I bought this book last week while I was in Michigan, and read the whole thing on my flight from Houston to Pittsburgh last night. This is a wonderful translation of St. Ignatius of Antioch's seven letters. Professor Howell begins with several chapters summarizing the life of Ignatius as well as the theological content of his letters.
Martyred during the reign of emperor Trajan (before A.D. 117), St. Ignatius (b. ca. 50 AD) was, along with St. Polycarp (A.D. 69-155), a disciple of St. John the Apostle. So, what you get in this book is a glimpse of the church in its earliest days by someone very close to an Apostle. And what you discover are views of the Eucharist as well as church unity and government that are Catholic, albeit not as developed as what one finds in two or three centuries in the future (but that is also true of Christology and Trinitarian theology). For example, you find in St. Ignatius a view of the Eucharist that connects the denial of the Real Presence (that the bread and wine are the actual body and blood of Christ) with the heresy of Docetism. And you also find a hierarchical view of church government that includes bishops, a presbytery (which was later called "the priesthood"), and a diaconate.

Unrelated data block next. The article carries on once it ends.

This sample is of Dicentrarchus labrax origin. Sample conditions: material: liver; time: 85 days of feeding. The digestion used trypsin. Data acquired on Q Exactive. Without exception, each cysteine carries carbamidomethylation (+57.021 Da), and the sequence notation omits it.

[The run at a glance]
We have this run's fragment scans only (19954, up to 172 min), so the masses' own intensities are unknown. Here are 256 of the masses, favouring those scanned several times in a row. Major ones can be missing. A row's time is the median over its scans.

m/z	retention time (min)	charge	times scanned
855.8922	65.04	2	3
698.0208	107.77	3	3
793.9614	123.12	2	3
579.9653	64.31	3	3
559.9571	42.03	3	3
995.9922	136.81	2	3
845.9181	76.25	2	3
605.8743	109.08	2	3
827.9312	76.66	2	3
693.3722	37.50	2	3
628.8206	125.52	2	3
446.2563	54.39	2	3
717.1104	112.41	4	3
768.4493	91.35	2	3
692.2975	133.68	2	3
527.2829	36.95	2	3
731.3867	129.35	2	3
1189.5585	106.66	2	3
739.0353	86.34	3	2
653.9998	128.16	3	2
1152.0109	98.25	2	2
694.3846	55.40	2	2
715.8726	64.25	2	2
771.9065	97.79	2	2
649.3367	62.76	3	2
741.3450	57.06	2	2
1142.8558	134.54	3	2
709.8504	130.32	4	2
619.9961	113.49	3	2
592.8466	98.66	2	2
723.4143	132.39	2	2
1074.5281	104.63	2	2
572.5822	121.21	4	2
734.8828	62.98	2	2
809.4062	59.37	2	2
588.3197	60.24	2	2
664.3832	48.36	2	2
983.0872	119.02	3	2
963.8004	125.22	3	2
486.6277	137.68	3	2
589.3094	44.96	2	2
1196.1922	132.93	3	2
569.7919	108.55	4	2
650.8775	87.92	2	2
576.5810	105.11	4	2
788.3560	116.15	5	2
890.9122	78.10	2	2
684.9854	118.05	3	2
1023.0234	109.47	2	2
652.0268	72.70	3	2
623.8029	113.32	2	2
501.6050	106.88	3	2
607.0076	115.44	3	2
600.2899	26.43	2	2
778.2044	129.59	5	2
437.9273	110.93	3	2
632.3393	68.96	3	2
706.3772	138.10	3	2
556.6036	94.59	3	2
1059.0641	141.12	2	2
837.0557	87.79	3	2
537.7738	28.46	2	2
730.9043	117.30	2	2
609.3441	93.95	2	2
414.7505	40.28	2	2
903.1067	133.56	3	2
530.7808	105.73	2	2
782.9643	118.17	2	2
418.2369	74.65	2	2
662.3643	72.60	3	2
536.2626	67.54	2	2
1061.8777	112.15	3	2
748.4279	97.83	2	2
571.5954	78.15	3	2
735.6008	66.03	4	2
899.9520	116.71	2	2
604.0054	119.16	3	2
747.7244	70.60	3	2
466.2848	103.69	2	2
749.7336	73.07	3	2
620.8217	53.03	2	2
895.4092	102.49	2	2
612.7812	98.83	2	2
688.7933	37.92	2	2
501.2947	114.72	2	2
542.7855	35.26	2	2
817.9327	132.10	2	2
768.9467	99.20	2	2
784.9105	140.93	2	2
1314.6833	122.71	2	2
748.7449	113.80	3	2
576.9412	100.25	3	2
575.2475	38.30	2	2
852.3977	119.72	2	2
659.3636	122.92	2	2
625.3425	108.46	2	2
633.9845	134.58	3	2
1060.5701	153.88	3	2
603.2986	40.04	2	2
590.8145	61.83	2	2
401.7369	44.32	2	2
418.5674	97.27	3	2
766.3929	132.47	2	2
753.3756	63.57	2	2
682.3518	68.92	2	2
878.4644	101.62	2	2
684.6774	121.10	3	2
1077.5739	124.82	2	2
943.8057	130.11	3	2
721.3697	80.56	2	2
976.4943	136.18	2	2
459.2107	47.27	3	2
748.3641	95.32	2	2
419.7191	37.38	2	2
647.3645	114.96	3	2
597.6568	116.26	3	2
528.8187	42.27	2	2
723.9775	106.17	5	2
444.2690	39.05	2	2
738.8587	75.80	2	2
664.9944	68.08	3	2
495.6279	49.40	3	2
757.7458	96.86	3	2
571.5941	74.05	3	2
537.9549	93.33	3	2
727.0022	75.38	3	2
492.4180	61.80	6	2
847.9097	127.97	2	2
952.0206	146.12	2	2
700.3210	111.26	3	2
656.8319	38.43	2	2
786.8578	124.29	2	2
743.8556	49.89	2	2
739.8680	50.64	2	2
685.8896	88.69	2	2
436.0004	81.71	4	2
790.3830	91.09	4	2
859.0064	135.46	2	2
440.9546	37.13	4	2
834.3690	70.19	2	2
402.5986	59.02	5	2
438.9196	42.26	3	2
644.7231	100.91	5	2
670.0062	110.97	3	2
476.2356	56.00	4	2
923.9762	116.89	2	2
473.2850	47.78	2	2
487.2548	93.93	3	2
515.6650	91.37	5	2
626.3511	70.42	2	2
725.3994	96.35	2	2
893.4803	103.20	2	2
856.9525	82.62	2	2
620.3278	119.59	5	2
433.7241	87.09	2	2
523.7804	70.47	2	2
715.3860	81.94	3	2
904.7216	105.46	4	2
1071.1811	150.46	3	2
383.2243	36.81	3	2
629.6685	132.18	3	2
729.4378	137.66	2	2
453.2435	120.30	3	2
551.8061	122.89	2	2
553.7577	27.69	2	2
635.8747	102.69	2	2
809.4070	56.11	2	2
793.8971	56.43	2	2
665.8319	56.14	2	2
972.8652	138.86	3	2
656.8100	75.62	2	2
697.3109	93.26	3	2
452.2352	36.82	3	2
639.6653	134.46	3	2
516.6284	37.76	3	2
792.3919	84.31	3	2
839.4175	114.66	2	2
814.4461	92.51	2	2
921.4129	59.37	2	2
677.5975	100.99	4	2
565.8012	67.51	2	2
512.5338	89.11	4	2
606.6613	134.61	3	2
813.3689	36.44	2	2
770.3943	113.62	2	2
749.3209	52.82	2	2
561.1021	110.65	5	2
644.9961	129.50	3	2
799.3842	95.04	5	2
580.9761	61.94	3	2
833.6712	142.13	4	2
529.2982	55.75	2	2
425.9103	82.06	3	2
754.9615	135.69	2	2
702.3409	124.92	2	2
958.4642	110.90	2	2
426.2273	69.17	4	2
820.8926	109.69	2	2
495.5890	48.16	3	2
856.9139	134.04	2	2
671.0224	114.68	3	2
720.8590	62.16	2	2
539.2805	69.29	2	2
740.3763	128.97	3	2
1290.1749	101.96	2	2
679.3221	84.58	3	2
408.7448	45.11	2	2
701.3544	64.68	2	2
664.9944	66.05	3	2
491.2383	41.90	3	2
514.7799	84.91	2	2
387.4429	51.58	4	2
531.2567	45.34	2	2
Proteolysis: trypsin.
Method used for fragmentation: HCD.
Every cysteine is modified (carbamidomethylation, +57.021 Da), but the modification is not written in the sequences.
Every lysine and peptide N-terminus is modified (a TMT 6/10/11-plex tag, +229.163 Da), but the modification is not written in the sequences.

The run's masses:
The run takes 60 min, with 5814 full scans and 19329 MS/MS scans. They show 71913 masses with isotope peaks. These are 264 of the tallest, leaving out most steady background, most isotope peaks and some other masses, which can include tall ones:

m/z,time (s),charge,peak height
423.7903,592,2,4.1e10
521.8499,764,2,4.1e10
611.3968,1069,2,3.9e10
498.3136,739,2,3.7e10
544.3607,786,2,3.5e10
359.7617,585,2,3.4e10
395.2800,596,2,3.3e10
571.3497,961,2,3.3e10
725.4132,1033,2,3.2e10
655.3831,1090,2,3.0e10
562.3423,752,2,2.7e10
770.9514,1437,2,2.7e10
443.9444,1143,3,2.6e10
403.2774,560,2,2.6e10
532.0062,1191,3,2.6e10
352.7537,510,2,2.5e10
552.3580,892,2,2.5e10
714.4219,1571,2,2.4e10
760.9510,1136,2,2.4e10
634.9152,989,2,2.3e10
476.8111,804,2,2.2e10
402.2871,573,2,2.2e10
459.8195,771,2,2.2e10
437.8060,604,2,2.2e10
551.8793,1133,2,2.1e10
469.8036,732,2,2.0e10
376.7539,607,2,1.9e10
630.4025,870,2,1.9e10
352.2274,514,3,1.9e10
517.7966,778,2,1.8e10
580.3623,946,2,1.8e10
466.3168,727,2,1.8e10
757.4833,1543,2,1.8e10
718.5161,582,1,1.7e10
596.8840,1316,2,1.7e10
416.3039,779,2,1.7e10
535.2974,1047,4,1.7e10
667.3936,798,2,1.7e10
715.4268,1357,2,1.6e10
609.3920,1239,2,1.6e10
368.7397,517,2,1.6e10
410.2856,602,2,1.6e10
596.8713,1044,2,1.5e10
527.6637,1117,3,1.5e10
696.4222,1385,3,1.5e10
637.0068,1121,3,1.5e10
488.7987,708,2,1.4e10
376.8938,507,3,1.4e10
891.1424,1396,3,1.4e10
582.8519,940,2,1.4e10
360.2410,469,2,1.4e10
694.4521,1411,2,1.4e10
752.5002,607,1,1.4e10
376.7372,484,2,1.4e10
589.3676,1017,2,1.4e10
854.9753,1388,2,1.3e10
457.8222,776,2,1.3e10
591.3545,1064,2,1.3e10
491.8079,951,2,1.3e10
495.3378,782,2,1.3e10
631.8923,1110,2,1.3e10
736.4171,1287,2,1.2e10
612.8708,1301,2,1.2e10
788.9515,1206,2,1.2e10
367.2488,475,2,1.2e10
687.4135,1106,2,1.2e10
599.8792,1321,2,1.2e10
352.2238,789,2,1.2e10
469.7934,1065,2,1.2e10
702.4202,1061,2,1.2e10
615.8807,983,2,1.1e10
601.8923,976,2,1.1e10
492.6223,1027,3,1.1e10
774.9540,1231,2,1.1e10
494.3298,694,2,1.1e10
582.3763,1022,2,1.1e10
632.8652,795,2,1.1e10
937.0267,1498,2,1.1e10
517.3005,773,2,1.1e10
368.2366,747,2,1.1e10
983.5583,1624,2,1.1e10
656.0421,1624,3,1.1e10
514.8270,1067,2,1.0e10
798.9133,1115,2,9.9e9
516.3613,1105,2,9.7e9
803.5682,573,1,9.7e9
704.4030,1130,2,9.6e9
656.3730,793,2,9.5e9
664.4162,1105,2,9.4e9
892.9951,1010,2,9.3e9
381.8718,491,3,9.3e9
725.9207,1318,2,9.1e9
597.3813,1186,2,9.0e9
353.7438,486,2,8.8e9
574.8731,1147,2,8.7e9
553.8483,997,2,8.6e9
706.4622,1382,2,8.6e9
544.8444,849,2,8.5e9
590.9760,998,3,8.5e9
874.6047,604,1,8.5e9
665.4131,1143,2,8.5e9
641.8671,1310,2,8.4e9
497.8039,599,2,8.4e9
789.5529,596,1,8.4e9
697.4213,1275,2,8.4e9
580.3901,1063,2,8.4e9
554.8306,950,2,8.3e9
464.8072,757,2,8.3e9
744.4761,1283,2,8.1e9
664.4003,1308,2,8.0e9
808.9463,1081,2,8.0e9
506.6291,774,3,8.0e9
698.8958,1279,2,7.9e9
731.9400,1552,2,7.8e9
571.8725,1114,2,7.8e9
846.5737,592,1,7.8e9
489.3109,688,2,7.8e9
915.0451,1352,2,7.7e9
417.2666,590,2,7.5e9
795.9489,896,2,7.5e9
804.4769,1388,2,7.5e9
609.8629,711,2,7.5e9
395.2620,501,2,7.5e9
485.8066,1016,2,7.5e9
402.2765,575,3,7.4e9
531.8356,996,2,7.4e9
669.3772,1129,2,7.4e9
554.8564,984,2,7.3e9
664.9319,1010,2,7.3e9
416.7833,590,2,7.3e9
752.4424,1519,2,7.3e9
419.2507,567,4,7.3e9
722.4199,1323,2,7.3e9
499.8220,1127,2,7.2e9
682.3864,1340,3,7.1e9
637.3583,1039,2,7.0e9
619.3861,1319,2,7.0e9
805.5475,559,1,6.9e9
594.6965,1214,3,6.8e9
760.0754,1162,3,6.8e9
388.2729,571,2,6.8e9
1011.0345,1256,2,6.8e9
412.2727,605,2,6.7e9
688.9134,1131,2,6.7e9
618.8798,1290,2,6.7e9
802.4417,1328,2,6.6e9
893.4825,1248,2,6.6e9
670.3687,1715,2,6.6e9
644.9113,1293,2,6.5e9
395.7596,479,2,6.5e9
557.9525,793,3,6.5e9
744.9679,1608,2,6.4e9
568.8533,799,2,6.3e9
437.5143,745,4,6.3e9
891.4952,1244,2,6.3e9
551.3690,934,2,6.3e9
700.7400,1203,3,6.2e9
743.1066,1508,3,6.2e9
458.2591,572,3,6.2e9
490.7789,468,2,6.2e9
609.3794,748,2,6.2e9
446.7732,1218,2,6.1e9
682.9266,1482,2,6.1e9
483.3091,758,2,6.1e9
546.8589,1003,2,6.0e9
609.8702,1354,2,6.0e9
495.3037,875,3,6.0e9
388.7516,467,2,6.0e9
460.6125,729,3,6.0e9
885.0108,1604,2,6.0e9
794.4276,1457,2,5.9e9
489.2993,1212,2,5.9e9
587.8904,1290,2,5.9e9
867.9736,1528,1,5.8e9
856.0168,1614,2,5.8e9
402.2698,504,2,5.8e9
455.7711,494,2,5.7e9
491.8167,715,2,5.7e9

You can get the book here.